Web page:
Principal - May/June 2021 - 47

Negat i ve emot i ons compromi se a
teacher's physi cal and emot i onal heal t h.
anxious, fearful, worried, overwhelmed, and sad.
Negative emotions compromise
a teacher's physical and emotional
health. Teachers who are distressed
have difficulty relating to others,
focusing their attention, making decisions, and recalling facts. The surveys
made it clear: We need to be worried
about our teaching corps.

Creating a Supportive Climate
Now more than ever, principals
need to help teachers put their own
oxygen masks on before they assist
others. A healthy school climate in
which teachers are heard, supported,
and empowered is most important.
Principals need to lead with teacher
emotions in mind and become familiar
with actions that nurture resilience.
To start, ask your staff, " How are
you managing stress? " to create a
baseline of self-care needs. Use this
information to begin development of
a school self-care plan that nurtures
community resilience and communicates that you're in this together.
Encouraging each staff member to
develop a self-care plan after sharing
the school community plan also lets
staff know that you mean business.
Investigate practices that foster
resilience, and create routines and
calendar check-in reminders to
support them. Be intentional about
encouraging laughter or compassion.
Bryan Sexton, director of the Duke
Center for Healthcare Safety and
Quality, calls these moments " bite-size
resiliency. " Opening a staff meeting by
sharing a funny story you heard from
a student, texting a quick message of

gratitude to a colleague, or writing down three good things
are examples.
Gerry Brooks, former principal of Liberty Elementary
School in Lexington, Kentucky, is education's Jimmy Fallon or
James Corden; he posts hilarious YouTube videos about the
work we do. A favorite of mine when providing professional
development on resilience is " Social Stories for Teachers, " a
humorous video that can help start serious conversations
about creating community self-care plans. Laughter floods
our bodies with happy hormones.
Relationships are important to health and well-being. But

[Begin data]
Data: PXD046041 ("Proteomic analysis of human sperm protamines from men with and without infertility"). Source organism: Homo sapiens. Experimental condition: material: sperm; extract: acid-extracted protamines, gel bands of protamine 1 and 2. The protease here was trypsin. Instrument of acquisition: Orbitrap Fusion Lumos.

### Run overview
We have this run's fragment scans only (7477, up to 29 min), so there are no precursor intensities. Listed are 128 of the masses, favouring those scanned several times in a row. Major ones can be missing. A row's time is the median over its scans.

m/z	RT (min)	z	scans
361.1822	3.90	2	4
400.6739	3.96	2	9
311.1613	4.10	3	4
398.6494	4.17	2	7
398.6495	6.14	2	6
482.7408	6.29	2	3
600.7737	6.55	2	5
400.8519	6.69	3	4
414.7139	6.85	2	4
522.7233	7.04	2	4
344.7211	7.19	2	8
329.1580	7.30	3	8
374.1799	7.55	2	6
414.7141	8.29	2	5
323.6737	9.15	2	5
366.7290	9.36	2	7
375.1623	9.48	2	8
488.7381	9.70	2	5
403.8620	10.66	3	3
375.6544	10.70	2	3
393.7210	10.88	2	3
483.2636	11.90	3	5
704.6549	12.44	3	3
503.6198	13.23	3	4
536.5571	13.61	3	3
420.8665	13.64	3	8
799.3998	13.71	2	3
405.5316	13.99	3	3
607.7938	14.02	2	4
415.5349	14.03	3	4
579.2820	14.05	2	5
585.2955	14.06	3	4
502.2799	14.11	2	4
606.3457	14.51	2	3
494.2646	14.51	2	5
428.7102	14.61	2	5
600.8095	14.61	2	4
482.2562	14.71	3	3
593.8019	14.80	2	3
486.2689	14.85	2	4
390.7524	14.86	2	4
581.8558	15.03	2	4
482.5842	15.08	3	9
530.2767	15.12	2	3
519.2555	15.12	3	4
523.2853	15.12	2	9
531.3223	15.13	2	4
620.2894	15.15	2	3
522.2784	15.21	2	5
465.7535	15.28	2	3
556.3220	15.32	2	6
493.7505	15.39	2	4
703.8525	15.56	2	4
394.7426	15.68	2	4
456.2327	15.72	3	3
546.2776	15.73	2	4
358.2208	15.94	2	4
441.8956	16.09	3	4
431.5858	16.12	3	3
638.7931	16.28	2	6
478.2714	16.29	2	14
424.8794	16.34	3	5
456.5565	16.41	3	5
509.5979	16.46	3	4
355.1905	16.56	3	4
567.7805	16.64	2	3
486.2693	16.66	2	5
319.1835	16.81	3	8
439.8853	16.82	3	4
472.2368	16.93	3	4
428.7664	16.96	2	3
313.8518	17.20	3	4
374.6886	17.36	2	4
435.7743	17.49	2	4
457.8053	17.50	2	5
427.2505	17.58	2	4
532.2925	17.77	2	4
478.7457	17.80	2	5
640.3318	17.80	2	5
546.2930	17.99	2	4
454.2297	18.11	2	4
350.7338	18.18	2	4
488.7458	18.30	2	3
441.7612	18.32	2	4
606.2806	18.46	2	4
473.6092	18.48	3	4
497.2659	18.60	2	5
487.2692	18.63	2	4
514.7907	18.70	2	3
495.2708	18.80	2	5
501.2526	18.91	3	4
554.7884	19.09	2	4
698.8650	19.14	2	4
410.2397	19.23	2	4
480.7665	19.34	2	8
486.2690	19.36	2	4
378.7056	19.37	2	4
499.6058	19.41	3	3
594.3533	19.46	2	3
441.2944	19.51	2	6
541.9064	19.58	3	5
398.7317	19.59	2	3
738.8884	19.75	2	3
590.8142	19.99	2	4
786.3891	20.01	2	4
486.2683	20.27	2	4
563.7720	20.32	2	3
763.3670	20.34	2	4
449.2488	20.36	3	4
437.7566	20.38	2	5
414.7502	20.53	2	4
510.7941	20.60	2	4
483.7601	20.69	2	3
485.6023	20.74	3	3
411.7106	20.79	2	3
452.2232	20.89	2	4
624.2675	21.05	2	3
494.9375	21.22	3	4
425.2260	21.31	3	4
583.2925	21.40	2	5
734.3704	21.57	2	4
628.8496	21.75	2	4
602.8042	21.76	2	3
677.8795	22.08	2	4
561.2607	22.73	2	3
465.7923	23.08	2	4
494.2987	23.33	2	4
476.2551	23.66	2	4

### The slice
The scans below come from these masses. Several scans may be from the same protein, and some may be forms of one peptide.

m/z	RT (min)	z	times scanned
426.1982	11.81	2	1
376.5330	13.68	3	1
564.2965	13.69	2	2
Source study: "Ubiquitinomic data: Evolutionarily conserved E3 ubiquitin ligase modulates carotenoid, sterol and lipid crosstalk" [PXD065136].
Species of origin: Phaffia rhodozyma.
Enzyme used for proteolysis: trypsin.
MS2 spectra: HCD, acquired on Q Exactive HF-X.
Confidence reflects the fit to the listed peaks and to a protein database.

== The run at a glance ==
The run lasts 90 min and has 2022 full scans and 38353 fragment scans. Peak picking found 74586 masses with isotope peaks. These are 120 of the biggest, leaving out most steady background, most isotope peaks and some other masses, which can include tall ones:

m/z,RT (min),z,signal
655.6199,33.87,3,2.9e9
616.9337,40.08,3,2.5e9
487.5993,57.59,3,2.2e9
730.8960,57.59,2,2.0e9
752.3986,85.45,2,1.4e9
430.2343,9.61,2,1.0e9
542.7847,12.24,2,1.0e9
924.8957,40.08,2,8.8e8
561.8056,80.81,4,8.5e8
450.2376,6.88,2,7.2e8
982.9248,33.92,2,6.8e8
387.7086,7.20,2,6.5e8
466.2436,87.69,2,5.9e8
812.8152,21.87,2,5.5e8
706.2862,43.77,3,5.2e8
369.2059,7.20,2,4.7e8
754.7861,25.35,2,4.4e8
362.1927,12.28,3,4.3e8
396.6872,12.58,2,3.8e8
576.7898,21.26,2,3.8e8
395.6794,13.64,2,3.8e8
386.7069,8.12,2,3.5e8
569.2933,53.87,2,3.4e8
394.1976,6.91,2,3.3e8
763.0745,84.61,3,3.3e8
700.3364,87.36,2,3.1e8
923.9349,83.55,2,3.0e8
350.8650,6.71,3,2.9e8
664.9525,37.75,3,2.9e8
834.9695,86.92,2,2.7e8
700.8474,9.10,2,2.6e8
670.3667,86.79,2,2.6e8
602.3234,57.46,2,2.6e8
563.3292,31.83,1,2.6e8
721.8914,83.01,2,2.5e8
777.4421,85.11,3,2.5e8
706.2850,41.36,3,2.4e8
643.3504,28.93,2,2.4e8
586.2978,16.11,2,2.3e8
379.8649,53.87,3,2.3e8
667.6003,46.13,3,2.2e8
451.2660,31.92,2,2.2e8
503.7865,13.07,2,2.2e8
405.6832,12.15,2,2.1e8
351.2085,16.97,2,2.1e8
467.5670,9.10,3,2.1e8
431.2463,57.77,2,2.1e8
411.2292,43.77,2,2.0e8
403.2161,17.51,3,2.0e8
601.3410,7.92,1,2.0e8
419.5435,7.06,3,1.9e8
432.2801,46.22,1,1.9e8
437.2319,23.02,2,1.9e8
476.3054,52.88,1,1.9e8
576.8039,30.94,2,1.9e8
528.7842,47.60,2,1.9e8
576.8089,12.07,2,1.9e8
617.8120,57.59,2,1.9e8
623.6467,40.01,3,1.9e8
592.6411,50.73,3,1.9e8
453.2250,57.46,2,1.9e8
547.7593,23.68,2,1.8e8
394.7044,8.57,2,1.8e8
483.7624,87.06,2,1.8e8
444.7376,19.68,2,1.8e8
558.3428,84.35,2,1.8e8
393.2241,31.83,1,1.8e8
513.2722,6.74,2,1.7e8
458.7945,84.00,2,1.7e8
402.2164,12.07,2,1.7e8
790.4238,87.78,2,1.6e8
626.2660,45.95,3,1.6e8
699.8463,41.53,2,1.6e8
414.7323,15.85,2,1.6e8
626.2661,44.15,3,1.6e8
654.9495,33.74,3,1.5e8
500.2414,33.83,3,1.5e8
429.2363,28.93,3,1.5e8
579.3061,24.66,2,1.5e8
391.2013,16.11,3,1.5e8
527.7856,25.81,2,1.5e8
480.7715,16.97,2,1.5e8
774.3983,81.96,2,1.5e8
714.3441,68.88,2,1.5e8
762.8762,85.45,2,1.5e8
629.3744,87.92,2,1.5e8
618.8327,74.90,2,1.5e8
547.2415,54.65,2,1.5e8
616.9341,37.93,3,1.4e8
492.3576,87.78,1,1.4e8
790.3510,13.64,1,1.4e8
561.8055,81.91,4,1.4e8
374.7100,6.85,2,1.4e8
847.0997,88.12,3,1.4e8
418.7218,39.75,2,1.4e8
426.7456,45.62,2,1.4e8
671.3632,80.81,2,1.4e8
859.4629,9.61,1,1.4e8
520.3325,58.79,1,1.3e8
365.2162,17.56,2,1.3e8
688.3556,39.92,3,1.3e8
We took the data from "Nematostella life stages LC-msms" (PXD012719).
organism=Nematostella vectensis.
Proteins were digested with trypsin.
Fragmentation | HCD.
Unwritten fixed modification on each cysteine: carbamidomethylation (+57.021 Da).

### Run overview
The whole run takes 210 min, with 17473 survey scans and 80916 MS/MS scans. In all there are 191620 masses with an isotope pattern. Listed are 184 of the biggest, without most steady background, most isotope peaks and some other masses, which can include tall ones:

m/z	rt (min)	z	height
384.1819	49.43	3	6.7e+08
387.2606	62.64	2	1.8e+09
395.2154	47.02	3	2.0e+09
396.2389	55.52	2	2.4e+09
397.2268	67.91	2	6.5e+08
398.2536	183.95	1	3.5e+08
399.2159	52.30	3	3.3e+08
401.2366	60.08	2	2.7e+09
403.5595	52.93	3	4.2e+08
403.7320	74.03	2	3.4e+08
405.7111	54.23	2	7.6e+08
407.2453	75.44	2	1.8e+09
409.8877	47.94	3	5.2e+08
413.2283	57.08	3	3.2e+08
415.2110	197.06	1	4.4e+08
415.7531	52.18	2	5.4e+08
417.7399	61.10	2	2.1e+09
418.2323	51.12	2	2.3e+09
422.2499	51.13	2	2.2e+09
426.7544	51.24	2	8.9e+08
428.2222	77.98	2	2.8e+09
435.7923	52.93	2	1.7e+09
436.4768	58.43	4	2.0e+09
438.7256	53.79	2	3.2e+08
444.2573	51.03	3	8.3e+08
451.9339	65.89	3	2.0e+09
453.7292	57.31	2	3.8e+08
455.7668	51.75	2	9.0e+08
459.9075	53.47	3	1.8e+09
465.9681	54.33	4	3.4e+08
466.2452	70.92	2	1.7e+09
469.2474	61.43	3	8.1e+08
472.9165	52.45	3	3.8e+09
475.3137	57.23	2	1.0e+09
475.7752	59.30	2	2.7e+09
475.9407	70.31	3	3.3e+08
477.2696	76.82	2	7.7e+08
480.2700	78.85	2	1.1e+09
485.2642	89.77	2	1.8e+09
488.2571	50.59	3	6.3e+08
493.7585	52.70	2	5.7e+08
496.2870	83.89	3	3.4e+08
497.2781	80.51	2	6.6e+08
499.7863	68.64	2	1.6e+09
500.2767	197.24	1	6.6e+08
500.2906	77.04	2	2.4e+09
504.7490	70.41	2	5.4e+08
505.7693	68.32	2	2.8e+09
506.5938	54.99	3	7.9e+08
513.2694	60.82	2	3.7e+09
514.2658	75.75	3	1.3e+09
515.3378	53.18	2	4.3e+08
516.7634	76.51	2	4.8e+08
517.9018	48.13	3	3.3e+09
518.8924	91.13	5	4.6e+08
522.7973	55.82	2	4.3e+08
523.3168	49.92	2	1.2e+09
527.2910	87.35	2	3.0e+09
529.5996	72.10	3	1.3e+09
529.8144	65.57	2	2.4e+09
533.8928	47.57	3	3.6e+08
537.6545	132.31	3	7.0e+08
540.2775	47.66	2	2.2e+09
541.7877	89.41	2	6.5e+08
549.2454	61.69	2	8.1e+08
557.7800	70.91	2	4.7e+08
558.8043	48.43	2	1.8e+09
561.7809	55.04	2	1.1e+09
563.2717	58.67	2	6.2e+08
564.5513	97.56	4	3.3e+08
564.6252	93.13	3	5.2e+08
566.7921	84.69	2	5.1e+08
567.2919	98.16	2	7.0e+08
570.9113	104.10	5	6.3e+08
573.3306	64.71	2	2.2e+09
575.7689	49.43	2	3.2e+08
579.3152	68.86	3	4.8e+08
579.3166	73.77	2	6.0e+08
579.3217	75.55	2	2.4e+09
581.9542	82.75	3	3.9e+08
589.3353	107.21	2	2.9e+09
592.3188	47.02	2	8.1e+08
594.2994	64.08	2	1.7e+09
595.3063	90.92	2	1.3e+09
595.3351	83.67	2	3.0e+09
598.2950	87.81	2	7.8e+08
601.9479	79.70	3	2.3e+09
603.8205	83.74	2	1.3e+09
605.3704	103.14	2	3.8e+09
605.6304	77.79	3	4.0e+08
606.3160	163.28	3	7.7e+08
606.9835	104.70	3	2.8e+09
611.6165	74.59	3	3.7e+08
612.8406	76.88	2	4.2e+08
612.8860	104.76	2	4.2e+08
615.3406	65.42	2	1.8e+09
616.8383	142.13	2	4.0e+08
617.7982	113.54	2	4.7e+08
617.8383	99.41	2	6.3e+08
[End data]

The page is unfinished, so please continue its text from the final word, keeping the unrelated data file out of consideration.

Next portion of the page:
relationships with colleagues are especially vital, because
compassion and empathy are built-in. Encourage each staff
member to create a self-care plan and lead by example.
Make sure each teacher is matched with a self-care partner
at school or somewhere in the district to serve as personal
(emotional) trainers for one another. They can check in to
see how self-care plans are progressing.

Practicing Mindfulness
The concept of mindfulness was first introduced to
Western medical practitioners in 1970 by Jon Kabat-Zinn
at the University of Massachusetts Medical School. Since
then, multiple studies have shown that the practice of
mindfulness not only improves memory, cognitive function,
concentration, and physical health, but also reduces
anxiety, distress, and implicit bias. Mindfulness helps to
cultivate moment-to-​m oment awareness of thoughts,
feelings, and surroundings.
Mindfulness not only gives us control over our emotions,
but also increases our capacity to think clearly and examine mistaken judgments. Organizations such as the Space
Between community offer professional development in
mindfulness practice tailored to educators. It's a solution
that is worth the time to investigate as you create your selfcare plan to improve teacher well-being-and it might even
address other lingering inequities in our school systems.
Victoria E. Romero is an educational consultant and
co-author of Building Resilience in Students Impacted by
Adverse Childhood Experiences with Ricky Robertson and
Amber Nicole Warner.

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